The overnight trip back up north was broad-reaching in good trade-winds. In spite of the big load, White Admiral was really showing off her speed and averaged more than 8 knots for the 75 nautical miles. Early light revealed Cayo del Agua dead ahead, and soon we could anchor in shallow water off a white beach, behind which were lots of nesting boobies (gannets). Swimming to the beach we passed a coral head surrounded by multi-coloured fish. Adults and kids were equally delighted. Eirik got out a big kite and board brought all the way from Norway, and after a lot of practice had a couple of runs parallel to the beach. But this would unfortunately be the last time he had the right conditions for this new and technically demanding water-sport. So what did we do these two weeks? We swam and snorkelled, we walked on beaches so white that they reflect the sun, we gathered shells, we photographed and tried not to get sunburned – an almost impossible task. Apart from that we had buffet meals in the cockpit three times daily. This continued through several of the many anchorages in Los Roques. Some we knew already, others were new. Aboard there was time for games (especially Perudo), some art-work with sea- and turtle-shells, even the occasional sing-song. Other activities were wind-surfing and diving from the stern deck (our visitor are skilled on the trampoline), and snorkelling with torches after dark. Add a visit to our new fishermen friend Ezekiel on Cayo Carenero and two visits to the little village of Puerto la Roque (on Gran Roque – charming sand-filled streets, many bars and posadas, but only fresh food at long intervals), and you know how time flew with these energetic visitors. Back in Caracas (same expensive, but friendly and conveniently situated marina) all the youngsters wrote nice entries in our guest-book, especially highlighting the underwater fun. In particular a couple of night dives when we saw sleeping parrot-fish, lobsters, sting rays, moray eels, squids, puffer- and porcupine-fish. We even managed to irritate a big porcupine-fish so much that he with loud grunts puffed himself into a very spiky and comical ball completely off balance! Naturally we have a lot of pictures from the visit of this family and we will use these to tell more of the story – please check the picture gallery.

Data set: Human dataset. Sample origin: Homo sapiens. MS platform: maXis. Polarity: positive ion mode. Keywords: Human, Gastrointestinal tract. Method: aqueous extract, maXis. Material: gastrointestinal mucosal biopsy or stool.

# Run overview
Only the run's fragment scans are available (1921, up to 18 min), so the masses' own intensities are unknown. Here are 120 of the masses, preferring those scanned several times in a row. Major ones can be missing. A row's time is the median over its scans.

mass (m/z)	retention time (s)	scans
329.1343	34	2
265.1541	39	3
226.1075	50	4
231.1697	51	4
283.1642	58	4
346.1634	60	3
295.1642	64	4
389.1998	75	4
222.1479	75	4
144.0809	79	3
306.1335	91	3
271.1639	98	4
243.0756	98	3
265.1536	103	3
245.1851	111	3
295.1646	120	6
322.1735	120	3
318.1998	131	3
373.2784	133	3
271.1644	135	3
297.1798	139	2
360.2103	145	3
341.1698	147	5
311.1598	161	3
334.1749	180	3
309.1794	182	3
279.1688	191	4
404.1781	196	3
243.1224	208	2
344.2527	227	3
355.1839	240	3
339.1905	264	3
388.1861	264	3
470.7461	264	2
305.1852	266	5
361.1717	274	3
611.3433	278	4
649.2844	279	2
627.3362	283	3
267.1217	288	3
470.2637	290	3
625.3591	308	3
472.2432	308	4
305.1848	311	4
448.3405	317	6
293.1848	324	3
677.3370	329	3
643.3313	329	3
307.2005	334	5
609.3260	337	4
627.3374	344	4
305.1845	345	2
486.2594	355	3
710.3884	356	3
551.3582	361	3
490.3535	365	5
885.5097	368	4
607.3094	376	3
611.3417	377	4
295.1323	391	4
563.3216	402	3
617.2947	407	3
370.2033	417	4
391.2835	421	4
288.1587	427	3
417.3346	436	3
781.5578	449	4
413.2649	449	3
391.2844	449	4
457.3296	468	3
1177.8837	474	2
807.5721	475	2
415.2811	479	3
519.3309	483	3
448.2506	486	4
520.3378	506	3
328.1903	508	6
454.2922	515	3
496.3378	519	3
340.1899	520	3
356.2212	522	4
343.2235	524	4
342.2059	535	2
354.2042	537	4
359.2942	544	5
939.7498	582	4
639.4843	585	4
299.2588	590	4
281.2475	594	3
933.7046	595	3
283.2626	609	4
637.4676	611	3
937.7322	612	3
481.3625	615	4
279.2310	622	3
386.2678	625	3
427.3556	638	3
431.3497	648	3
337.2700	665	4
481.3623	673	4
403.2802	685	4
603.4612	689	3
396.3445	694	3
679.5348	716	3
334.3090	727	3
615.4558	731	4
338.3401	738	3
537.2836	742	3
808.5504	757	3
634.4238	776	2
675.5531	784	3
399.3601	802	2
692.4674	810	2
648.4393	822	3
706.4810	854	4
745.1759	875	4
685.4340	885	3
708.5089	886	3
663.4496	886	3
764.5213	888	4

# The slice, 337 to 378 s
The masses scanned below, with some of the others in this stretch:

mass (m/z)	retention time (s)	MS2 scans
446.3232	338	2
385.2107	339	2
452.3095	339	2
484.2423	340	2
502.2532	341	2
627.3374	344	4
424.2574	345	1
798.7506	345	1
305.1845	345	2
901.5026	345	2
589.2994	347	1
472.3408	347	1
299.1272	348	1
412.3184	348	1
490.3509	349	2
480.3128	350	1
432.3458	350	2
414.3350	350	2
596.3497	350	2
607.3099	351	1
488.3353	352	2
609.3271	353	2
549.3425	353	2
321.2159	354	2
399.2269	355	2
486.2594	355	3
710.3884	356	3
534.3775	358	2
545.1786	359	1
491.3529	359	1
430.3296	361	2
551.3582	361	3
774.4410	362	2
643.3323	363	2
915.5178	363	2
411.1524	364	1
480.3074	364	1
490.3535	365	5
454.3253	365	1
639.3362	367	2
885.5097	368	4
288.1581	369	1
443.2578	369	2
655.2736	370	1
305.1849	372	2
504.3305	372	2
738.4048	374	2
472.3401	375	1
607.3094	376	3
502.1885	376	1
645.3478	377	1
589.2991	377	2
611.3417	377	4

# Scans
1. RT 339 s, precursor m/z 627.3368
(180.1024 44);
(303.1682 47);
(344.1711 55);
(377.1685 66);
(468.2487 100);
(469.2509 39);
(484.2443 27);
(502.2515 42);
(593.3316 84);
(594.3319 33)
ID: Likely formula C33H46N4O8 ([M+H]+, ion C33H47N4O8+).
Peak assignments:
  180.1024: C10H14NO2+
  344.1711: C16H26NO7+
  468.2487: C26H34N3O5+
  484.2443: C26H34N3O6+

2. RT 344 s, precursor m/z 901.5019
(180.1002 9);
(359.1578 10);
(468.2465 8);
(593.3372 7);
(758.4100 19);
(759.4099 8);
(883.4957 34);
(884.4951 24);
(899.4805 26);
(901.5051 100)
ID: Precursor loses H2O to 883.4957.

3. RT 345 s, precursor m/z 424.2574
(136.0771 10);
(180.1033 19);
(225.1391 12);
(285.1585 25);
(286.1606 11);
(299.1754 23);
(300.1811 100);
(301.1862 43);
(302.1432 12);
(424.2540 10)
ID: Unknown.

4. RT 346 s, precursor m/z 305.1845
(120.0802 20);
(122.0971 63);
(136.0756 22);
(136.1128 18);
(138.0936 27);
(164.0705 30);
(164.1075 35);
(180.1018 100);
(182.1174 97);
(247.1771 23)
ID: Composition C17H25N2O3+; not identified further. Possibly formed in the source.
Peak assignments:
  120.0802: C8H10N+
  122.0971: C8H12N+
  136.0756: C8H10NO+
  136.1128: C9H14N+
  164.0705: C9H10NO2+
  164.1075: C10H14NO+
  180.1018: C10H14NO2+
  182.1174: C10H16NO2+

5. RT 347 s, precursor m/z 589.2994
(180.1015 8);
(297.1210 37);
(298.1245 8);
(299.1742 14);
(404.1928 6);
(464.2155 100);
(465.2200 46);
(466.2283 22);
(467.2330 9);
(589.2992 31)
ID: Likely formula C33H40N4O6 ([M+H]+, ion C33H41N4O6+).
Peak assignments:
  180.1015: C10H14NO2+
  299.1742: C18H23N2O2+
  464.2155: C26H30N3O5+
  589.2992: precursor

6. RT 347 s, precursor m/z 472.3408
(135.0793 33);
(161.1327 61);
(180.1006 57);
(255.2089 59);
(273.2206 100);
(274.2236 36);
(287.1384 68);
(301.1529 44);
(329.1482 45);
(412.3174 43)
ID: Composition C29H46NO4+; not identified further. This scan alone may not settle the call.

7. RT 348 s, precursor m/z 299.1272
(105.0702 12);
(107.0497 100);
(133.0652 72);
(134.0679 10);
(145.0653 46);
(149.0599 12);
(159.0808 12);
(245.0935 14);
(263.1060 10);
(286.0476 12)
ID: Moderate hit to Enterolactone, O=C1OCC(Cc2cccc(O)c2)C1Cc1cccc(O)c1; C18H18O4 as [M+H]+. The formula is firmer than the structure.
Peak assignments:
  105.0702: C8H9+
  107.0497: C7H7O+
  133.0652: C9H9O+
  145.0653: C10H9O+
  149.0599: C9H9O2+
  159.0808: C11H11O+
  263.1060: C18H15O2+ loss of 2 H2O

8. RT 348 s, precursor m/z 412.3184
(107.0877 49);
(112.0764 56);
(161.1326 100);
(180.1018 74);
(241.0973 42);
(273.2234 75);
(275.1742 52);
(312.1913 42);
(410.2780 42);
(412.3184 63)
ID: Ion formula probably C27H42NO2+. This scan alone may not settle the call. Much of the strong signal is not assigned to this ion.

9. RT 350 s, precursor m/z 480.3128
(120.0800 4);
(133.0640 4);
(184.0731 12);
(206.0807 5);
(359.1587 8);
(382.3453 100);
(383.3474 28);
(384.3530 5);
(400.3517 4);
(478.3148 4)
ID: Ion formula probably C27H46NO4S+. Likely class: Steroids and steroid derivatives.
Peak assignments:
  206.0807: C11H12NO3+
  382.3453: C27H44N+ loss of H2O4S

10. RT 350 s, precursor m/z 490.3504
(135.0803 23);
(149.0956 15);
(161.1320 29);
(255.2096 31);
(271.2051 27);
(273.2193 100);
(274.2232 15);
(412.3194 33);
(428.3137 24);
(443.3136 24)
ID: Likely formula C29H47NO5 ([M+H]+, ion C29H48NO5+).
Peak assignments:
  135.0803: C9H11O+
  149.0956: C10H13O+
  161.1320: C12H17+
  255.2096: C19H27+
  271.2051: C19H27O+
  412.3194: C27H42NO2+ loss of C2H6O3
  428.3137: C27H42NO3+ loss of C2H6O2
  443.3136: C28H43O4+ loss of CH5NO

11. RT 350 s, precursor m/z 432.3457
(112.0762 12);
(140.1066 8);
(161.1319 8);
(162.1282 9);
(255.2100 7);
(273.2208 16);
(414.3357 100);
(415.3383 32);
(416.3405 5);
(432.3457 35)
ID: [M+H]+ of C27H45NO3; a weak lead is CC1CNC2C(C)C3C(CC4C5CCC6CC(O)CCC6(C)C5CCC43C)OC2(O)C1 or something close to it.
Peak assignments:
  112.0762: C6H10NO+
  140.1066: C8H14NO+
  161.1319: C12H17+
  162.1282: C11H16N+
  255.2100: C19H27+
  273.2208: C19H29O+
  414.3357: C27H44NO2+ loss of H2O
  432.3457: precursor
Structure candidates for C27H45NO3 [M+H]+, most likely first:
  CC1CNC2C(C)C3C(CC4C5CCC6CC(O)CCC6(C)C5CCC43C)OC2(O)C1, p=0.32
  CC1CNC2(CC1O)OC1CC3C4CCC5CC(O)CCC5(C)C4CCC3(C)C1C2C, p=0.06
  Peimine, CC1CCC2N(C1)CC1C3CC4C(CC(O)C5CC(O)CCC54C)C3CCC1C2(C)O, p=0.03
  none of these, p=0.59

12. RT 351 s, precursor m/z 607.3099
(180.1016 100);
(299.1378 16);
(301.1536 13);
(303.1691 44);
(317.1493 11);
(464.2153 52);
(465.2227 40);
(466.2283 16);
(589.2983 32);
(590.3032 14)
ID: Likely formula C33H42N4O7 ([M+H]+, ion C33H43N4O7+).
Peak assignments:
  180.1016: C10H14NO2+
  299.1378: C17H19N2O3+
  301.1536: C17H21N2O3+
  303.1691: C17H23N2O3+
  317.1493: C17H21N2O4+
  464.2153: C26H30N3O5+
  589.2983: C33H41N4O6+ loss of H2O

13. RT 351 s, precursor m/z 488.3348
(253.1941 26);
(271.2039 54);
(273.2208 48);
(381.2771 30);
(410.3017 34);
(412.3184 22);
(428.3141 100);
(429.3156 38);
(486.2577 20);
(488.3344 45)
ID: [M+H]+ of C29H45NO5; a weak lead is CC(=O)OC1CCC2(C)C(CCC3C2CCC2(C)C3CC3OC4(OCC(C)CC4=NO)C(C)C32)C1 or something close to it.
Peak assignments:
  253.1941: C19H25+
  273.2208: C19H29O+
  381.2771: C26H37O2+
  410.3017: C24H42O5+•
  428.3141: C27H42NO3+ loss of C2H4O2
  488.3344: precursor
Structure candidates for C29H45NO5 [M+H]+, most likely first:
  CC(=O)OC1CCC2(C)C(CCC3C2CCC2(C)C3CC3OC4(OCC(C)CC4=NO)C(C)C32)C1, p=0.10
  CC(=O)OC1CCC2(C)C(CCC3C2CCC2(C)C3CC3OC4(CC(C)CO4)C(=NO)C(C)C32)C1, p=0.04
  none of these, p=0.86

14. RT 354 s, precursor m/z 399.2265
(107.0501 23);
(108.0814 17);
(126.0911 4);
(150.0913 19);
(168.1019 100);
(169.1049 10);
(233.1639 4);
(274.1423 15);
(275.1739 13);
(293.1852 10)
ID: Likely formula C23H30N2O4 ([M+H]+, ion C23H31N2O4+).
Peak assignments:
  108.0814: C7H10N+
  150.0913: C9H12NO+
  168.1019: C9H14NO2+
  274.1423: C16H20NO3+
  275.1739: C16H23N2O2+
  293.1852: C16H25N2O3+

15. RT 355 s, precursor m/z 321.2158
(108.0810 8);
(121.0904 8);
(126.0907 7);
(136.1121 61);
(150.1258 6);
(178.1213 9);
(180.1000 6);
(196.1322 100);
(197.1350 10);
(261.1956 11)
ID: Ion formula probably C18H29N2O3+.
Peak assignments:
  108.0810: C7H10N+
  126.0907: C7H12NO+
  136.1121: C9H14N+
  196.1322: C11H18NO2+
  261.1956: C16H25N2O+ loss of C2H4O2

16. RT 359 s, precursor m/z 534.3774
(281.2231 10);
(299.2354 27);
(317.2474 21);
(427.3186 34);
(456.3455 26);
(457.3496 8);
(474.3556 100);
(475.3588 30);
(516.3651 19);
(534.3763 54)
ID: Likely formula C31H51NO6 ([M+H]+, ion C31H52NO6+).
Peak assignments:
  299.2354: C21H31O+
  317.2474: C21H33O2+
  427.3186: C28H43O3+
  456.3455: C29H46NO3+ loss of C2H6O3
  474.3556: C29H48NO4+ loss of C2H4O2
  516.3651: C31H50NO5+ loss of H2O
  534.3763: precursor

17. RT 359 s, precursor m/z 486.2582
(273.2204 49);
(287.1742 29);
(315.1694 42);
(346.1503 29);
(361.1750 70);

Return of Robert
The last two days were made most enjoyable also by a visit from Robert, who is now working in Venezuela with a tour operator, improving their web-site and helping to look after students who come to learn Spanish. He arrived in Puerto la Roque on an evening flight from Caracas, and with three youngsters to play with, spent the days mostly in the water. On our final departure from Cayo Francisqui, he and Eirik took turns on Eirik’s kite-board, pulled along by a rope from the top of the mast – apparently a great thrill!
So the whole trip was an unqualified success, no nasty weather, everything going to plan… Well, almost. For on the trip back south, the nocturnal lightening which we normally see flashing above the high main-land, where it rains practically every night, decided to move off-shore and meet us. For about three hours there was an impressive show of thunder and lightening round about us, the rain bucketing down and the wind coming in gusts from different directions and kicking up a rough sea. We had a plane to reach and pressed on motor-sailing. But when the starboard engine overheated and had to be turned off, it did not look as our guests would make their homeward flight. I was hand-steering through the squalls and in spite of oilskins became wet and very cold. My faithful companion in the cockpit was Matthias who felt he would become seasick inside. He was like me soaking wet, but covered by a wet towel somehow managed to get some sleep on the cockpit bench.
However, after the storm came the calm and we could again motor at nearly full speed with both engines purring happily, and we reached the marina with time to finish packing, row a happy family ashore and order taxis with no panic.
Visit from Eli and Rigmor, and about our Tortuga Challenge
20 Dec 2005 by Stein & Diana